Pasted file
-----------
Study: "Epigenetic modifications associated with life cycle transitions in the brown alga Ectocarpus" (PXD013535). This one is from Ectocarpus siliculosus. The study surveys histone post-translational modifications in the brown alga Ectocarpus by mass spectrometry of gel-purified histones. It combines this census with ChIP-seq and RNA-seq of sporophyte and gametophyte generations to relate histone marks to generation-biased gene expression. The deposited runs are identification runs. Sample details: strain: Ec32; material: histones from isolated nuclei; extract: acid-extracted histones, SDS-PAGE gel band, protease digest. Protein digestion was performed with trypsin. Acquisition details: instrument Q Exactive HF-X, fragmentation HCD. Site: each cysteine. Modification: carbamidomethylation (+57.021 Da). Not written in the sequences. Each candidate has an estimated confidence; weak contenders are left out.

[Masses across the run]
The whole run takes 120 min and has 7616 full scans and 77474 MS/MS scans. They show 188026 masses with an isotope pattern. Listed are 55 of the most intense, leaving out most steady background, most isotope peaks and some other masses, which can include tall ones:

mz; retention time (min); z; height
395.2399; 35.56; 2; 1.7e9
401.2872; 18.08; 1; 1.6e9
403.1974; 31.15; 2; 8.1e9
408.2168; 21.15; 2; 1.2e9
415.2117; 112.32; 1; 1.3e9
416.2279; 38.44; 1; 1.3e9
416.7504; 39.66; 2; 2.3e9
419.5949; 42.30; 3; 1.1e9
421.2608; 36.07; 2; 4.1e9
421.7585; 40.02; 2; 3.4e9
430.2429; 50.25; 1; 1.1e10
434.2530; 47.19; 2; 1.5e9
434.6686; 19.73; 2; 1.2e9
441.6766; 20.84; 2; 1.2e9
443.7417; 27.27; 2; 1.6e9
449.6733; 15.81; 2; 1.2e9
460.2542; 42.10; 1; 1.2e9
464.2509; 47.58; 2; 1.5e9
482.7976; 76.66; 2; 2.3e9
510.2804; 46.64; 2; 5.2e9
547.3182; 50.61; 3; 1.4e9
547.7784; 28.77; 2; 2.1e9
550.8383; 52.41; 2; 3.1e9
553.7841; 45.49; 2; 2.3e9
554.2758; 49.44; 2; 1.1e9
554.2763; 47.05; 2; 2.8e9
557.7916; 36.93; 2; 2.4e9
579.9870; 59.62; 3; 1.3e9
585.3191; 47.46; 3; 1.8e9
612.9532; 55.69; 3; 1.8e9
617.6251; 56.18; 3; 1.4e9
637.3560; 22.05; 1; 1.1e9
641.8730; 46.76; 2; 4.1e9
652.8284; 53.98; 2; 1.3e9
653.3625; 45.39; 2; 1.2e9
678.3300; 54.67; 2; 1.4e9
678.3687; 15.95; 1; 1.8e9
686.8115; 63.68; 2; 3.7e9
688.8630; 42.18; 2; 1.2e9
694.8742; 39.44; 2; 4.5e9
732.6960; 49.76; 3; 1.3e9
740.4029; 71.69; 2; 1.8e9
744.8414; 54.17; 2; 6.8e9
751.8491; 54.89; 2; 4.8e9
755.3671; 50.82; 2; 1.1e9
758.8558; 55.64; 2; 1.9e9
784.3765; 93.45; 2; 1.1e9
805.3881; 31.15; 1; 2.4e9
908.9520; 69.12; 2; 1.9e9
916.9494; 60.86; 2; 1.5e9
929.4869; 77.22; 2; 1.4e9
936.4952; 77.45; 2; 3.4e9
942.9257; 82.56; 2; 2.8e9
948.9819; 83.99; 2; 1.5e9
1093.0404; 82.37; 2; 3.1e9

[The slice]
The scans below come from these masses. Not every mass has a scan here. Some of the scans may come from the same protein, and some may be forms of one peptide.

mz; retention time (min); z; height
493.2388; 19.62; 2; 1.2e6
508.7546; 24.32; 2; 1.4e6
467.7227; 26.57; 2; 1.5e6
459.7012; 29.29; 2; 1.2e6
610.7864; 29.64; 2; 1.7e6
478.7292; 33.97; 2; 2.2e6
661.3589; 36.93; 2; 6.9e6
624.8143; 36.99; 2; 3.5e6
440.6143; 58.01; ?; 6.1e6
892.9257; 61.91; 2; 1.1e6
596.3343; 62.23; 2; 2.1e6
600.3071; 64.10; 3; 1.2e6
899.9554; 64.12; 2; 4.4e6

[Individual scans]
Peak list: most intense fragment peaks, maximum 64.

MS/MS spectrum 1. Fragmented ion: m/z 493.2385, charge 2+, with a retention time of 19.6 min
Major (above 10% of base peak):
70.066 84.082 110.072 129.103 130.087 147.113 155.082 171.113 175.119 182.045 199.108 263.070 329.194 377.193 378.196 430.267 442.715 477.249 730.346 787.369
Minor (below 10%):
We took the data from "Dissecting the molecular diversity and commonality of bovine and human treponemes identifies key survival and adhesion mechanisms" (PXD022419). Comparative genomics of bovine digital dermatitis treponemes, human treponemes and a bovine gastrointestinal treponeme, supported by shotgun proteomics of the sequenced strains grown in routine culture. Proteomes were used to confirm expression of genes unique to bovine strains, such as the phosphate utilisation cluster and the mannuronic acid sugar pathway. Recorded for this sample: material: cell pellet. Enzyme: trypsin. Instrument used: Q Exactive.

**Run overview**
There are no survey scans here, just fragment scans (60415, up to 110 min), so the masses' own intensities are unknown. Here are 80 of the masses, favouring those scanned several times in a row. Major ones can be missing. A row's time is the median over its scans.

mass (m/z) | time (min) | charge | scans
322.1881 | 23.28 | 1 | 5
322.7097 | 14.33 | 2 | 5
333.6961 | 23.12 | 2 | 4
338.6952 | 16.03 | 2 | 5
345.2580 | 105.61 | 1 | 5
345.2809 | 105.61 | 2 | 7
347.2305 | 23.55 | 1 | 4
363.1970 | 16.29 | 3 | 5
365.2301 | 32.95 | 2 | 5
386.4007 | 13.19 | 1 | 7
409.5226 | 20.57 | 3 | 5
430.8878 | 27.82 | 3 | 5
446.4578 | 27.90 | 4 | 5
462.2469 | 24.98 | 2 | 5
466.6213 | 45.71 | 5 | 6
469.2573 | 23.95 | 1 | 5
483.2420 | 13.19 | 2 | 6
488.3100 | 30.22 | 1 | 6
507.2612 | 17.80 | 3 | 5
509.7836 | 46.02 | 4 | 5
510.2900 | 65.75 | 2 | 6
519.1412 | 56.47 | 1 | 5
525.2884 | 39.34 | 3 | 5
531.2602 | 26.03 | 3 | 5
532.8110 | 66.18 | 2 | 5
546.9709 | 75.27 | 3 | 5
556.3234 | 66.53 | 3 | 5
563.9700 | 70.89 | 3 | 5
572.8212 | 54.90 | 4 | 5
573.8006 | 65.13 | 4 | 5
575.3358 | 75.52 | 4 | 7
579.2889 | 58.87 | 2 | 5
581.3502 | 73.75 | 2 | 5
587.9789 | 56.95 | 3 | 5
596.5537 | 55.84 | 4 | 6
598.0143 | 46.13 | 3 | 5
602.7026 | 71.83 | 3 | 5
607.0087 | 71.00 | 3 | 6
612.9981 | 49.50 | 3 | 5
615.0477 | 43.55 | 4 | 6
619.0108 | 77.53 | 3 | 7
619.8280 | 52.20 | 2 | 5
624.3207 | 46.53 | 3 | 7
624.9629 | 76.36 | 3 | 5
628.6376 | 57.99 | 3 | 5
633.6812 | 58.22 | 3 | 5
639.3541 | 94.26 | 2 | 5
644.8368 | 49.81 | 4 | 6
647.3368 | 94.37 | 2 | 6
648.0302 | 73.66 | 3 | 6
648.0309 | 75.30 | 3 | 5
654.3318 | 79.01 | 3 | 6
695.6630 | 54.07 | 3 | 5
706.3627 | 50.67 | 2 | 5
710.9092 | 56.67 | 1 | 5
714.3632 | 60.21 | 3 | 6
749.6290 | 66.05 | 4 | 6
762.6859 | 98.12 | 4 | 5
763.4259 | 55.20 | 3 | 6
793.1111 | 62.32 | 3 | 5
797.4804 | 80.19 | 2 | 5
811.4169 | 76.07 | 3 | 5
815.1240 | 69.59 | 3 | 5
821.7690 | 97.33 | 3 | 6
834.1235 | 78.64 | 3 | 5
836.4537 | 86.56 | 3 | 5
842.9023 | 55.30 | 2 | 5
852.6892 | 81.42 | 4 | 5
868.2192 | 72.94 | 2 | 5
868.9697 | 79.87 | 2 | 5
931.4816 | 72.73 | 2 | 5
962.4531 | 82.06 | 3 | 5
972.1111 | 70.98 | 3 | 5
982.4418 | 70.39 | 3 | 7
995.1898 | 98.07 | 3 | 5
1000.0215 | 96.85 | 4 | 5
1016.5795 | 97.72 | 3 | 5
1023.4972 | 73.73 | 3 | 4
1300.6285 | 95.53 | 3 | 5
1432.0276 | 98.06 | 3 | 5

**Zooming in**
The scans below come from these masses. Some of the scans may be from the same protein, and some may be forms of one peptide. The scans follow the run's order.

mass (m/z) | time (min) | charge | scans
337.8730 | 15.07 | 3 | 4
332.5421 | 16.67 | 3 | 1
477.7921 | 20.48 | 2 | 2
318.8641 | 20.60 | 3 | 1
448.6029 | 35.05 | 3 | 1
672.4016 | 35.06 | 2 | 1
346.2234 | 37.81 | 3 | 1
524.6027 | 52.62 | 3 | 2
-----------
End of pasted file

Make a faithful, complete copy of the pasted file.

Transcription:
Study: "Epigenetic modifications associated with life cycle transitions in the brown alga Ectocarpus" (PXD013535). This one is from Ectocarpus siliculosus. The study surveys histone post-translational modifications in the brown alga Ectocarpus by mass spectrometry of gel-purified histones. It combines this census with ChIP-seq and RNA-seq of sporophyte and gametophyte generations to relate histone marks to generation-biased gene expression. The deposited runs are identification runs. Sample details: strain: Ec32; material: histones from isolated nuclei; extract: acid-extracted histones, SDS-PAGE gel band, protease digest. Protein digestion was performed with trypsin. Acquisition details: instrument Q Exactive HF-X, fragmentation HCD. Site: each cysteine. Modification: carbamidomethylation (+57.021 Da). Not written in the sequences. Each candidate has an estimated confidence; weak contenders are left out.

[Masses across the run]
The whole run takes 120 min and has 7616 full scans and 77474 MS/MS scans. They show 188026 masses with an isotope pattern. Listed are 55 of the most intense, leaving out most steady background, most isotope peaks and some other masses, which can include tall ones:

mz; retention time (min); z; height
395.2399; 35.56; 2; 1.7e9
401.2872; 18.08; 1; 1.6e9
403.1974; 31.15; 2; 8.1e9
408.2168; 21.15; 2; 1.2e9
415.2117; 112.32; 1; 1.3e9
416.2279; 38.44; 1; 1.3e9
416.7504; 39.66; 2; 2.3e9
419.5949; 42.30; 3; 1.1e9
421.2608; 36.07; 2; 4.1e9
421.7585; 40.02; 2; 3.4e9
430.2429; 50.25; 1; 1.1e10
434.2530; 47.19; 2; 1.5e9
434.6686; 19.73; 2; 1.2e9
441.6766; 20.84; 2; 1.2e9
443.7417; 27.27; 2; 1.6e9
449.6733; 15.81; 2; 1.2e9
460.2542; 42.10; 1; 1.2e9
464.2509; 47.58; 2; 1.5e9
482.7976; 76.66; 2; 2.3e9
510.2804; 46.64; 2; 5.2e9
547.3182; 50.61; 3; 1.4e9
547.7784; 28.77; 2; 2.1e9
550.8383; 52.41; 2; 3.1e9
553.7841; 45.49; 2; 2.3e9
554.2758; 49.44; 2; 1.1e9
554.2763; 47.05; 2; 2.8e9
557.7916; 36.93; 2; 2.4e9
579.9870; 59.62; 3; 1.3e9
585.3191; 47.46; 3; 1.8e9
612.9532; 55.69; 3; 1.8e9
617.6251; 56.18; 3; 1.4e9
637.3560; 22.05; 1; 1.1e9
641.8730; 46.76; 2; 4.1e9
652.8284; 53.98; 2; 1.3e9
653.3625; 45.39; 2; 1.2e9
678.3300; 54.67; 2; 1.4e9
678.3687; 15.95; 1; 1.8e9
686.8115; 63.68; 2; 3.7e9
688.8630; 42.18; 2; 1.2e9
694.8742; 39.44; 2; 4.5e9
732.6960; 49.76; 3; 1.3e9
740.4029; 71.69; 2; 1.8e9
744.8414; 54.17; 2; 6.8e9
751.8491; 54.89; 2; 4.8e9
755.3671; 50.82; 2; 1.1e9
758.8558; 55.64; 2; 1.9e9
784.3765; 93.45; 2; 1.1e9
805.3881; 31.15; 1; 2.4e9
908.9520; 69.12; 2; 1.9e9
916.9494; 60.86; 2; 1.5e9
929.4869; 77.22; 2; 1.4e9
936.4952; 77.45; 2; 3.4e9
942.9257; 82.56; 2; 2.8e9
948.9819; 83.99; 2; 1.5e9
1093.0404; 82.37; 2; 3.1e9

[The slice]
The scans below come from these masses. Not every mass has a scan here. Some of the scans may come from the same protein, and some may be forms of one peptide.

mz; retention time (min); z; height
493.2388; 19.62; 2; 1.2e6
508.7546; 24.32; 2; 1.4e6
467.7227; 26.57; 2; 1.5e6
459.7012; 29.29; 2; 1.2e6
610.7864; 29.64; 2; 1.7e6
478.7292; 33.97; 2; 2.2e6
661.3589; 36.93; 2; 6.9e6
624.8143; 36.99; 2; 3.5e6
440.6143; 58.01; ?; 6.1e6
892.9257; 61.91; 2; 1.1e6
596.3343; 62.23; 2; 2.1e6
600.3071; 64.10; 3; 1.2e6
899.9554; 64.12; 2; 4.4e6

[Individual scans]
Peak list: most intense fragment peaks, maximum 64.

MS/MS spectrum 1. Fragmented ion: m/z 493.2385, charge 2+, with a retention time of 19.6 min
Major (above 10% of base peak):
70.066 84.082 110.072 129.103 130.087 147.113 155.082 171.113 175.119 182.045 199.108 263.070 329.194 377.193 378.196 430.267 442.715 477.249 730.346 787.369
Minor (below 10%):
We took the data from "Dissecting the molecular diversity and commonality of bovine and human treponemes identifies key survival and adhesion mechanisms" (PXD022419). Comparative genomics of bovine digital dermatitis treponemes, human treponemes and a bovine gastrointestinal treponeme, supported by shotgun proteomics of the sequenced strains grown in routine culture. Proteomes were used to confirm expression of genes unique to bovine strains, such as the phosphate utilisation cluster and the mannuronic acid sugar pathway. Recorded for this sample: material: cell pellet. Enzyme: trypsin. Instrument used: Q Exactive.

**Run overview**
There are no survey scans here, just fragment scans (60415, up to 110 min), so the masses' own intensities are unknown. Here are 80 of the masses, favouring those scanned several times in a row. Major ones can be missing. A row's time is the median over its scans.

mass (m/z) | time (min) | charge | scans
322.1881 | 23.28 | 1 | 5
322.7097 | 14.33 | 2 | 5
333.6961 | 23.12 | 2 | 4
338.6952 | 16.03 | 2 | 5
345.2580 | 105.61 | 1 | 5
345.2809 | 105.61 | 2 | 7
347.2305 | 23.55 | 1 | 4
363.1970 | 16.29 | 3 | 5
365.2301 | 32.95 | 2 | 5
386.4007 | 13.19 | 1 | 7
409.5226 | 20.57 | 3 | 5
430.8878 | 27.82 | 3 | 5
446.4578 | 27.90 | 4 | 5
462.2469 | 24.98 | 2 | 5
466.6213 | 45.71 | 5 | 6
469.2573 | 23.95 | 1 | 5
483.2420 | 13.19 | 2 | 6
488.3100 | 30.22 | 1 | 6
507.2612 | 17.80 | 3 | 5
509.7836 | 46.02 | 4 | 5
510.2900 | 65.75 | 2 | 6
519.1412 | 56.47 | 1 | 5
525.2884 | 39.34 | 3 | 5
531.2602 | 26.03 | 3 | 5
532.8110 | 66.18 | 2 | 5
546.9709 | 75.27 | 3 | 5
556.3234 | 66.53 | 3 | 5
563.9700 | 70.89 | 3 | 5
572.8212 | 54.90 | 4 | 5
573.8006 | 65.13 | 4 | 5
575.3358 | 75.52 | 4 | 7
579.2889 | 58.87 | 2 | 5
581.3502 | 73.75 | 2 | 5
587.9789 | 56.95 | 3 | 5
596.5537 | 55.84 | 4 | 6
598.0143 | 46.13 | 3 | 5
602.7026 | 71.83 | 3 | 5
607.0087 | 71.00 | 3 | 6
612.9981 | 49.50 | 3 | 5
615.0477 | 43.55 | 4 | 6
619.0108 | 77.53 | 3 | 7
619.8280 | 52.20 | 2 | 5
624.3207 | 46.53 | 3 | 7
624.9629 | 76.36 | 3 | 5
628.6376 | 57.99 | 3 | 5
633.6812 | 58.22 | 3 | 5
639.3541 | 94.26 | 2 | 5
644.8368 | 49.81 | 4 | 6
647.3368 | 94.37 | 2 | 6
648.0302 | 73.66 | 3 | 6
648.0309 | 75.30 | 3 | 5
654.3318 | 79.01 | 3 | 6
695.6630 | 54.07 | 3 | 5
706.3627 | 50.67 | 2 | 5
710.9092 | 56.67 | 1 | 5
714.3632 | 60.21 | 3 | 6
749.6290 | 66.05 | 4 | 6
762.6859 | 98.12 | 4 | 5
763.4259 | 55.20 | 3 | 6
793.1111 | 62.32 | 3 | 5
797.4804 | 80.19 | 2 | 5
811.4169 | 76.07 | 3 | 5
815.1240 | 69.59 | 3 | 5
821.7690 | 97.33 | 3 | 6
834.1235 | 78.64 | 3 | 5
836.4537 | 86.56 | 3 | 5
842.9023 | 55.30 | 2 | 5
852.6892 | 81.42 | 4 | 5
868.2192 | 72.94 | 2 | 5
868.9697 | 79.87 | 2 | 5
931.4816 | 72.73 | 2 | 5
962.4531 | 82.06 | 3 | 5
972.1111 | 70.98 | 3 | 5
982.4418 | 70.39 | 3 | 7
995.1898 | 98.07 | 3 | 5
1000.0215 | 96.85 | 4 | 5
1016.5795 | 97.72 | 3 | 5
1023.4972 | 73.73 | 3 | 4
1300.6285 | 95.53 | 3 | 5
1432.0276 | 98.06 | 3 | 5

**Zooming in**
The scans below come from these masses. Some of the scans may be from the same protein, and some may be forms of one peptide. The scans follow the run's order.

mass (m/z) | time (min) | charge | scans
337.8730 | 15.07 | 3 | 4
332.5421 | 16.67 | 3 | 1
477.7921 | 20.48 | 2 | 2
318.8641 | 20.60 | 3 | 1
448.6029 | 35.05 | 3 | 1
672.4016 | 35.06 | 2 | 1
346.2234 | 37.81 | 3 | 1
524.6027 | 52.62 | 3 | 2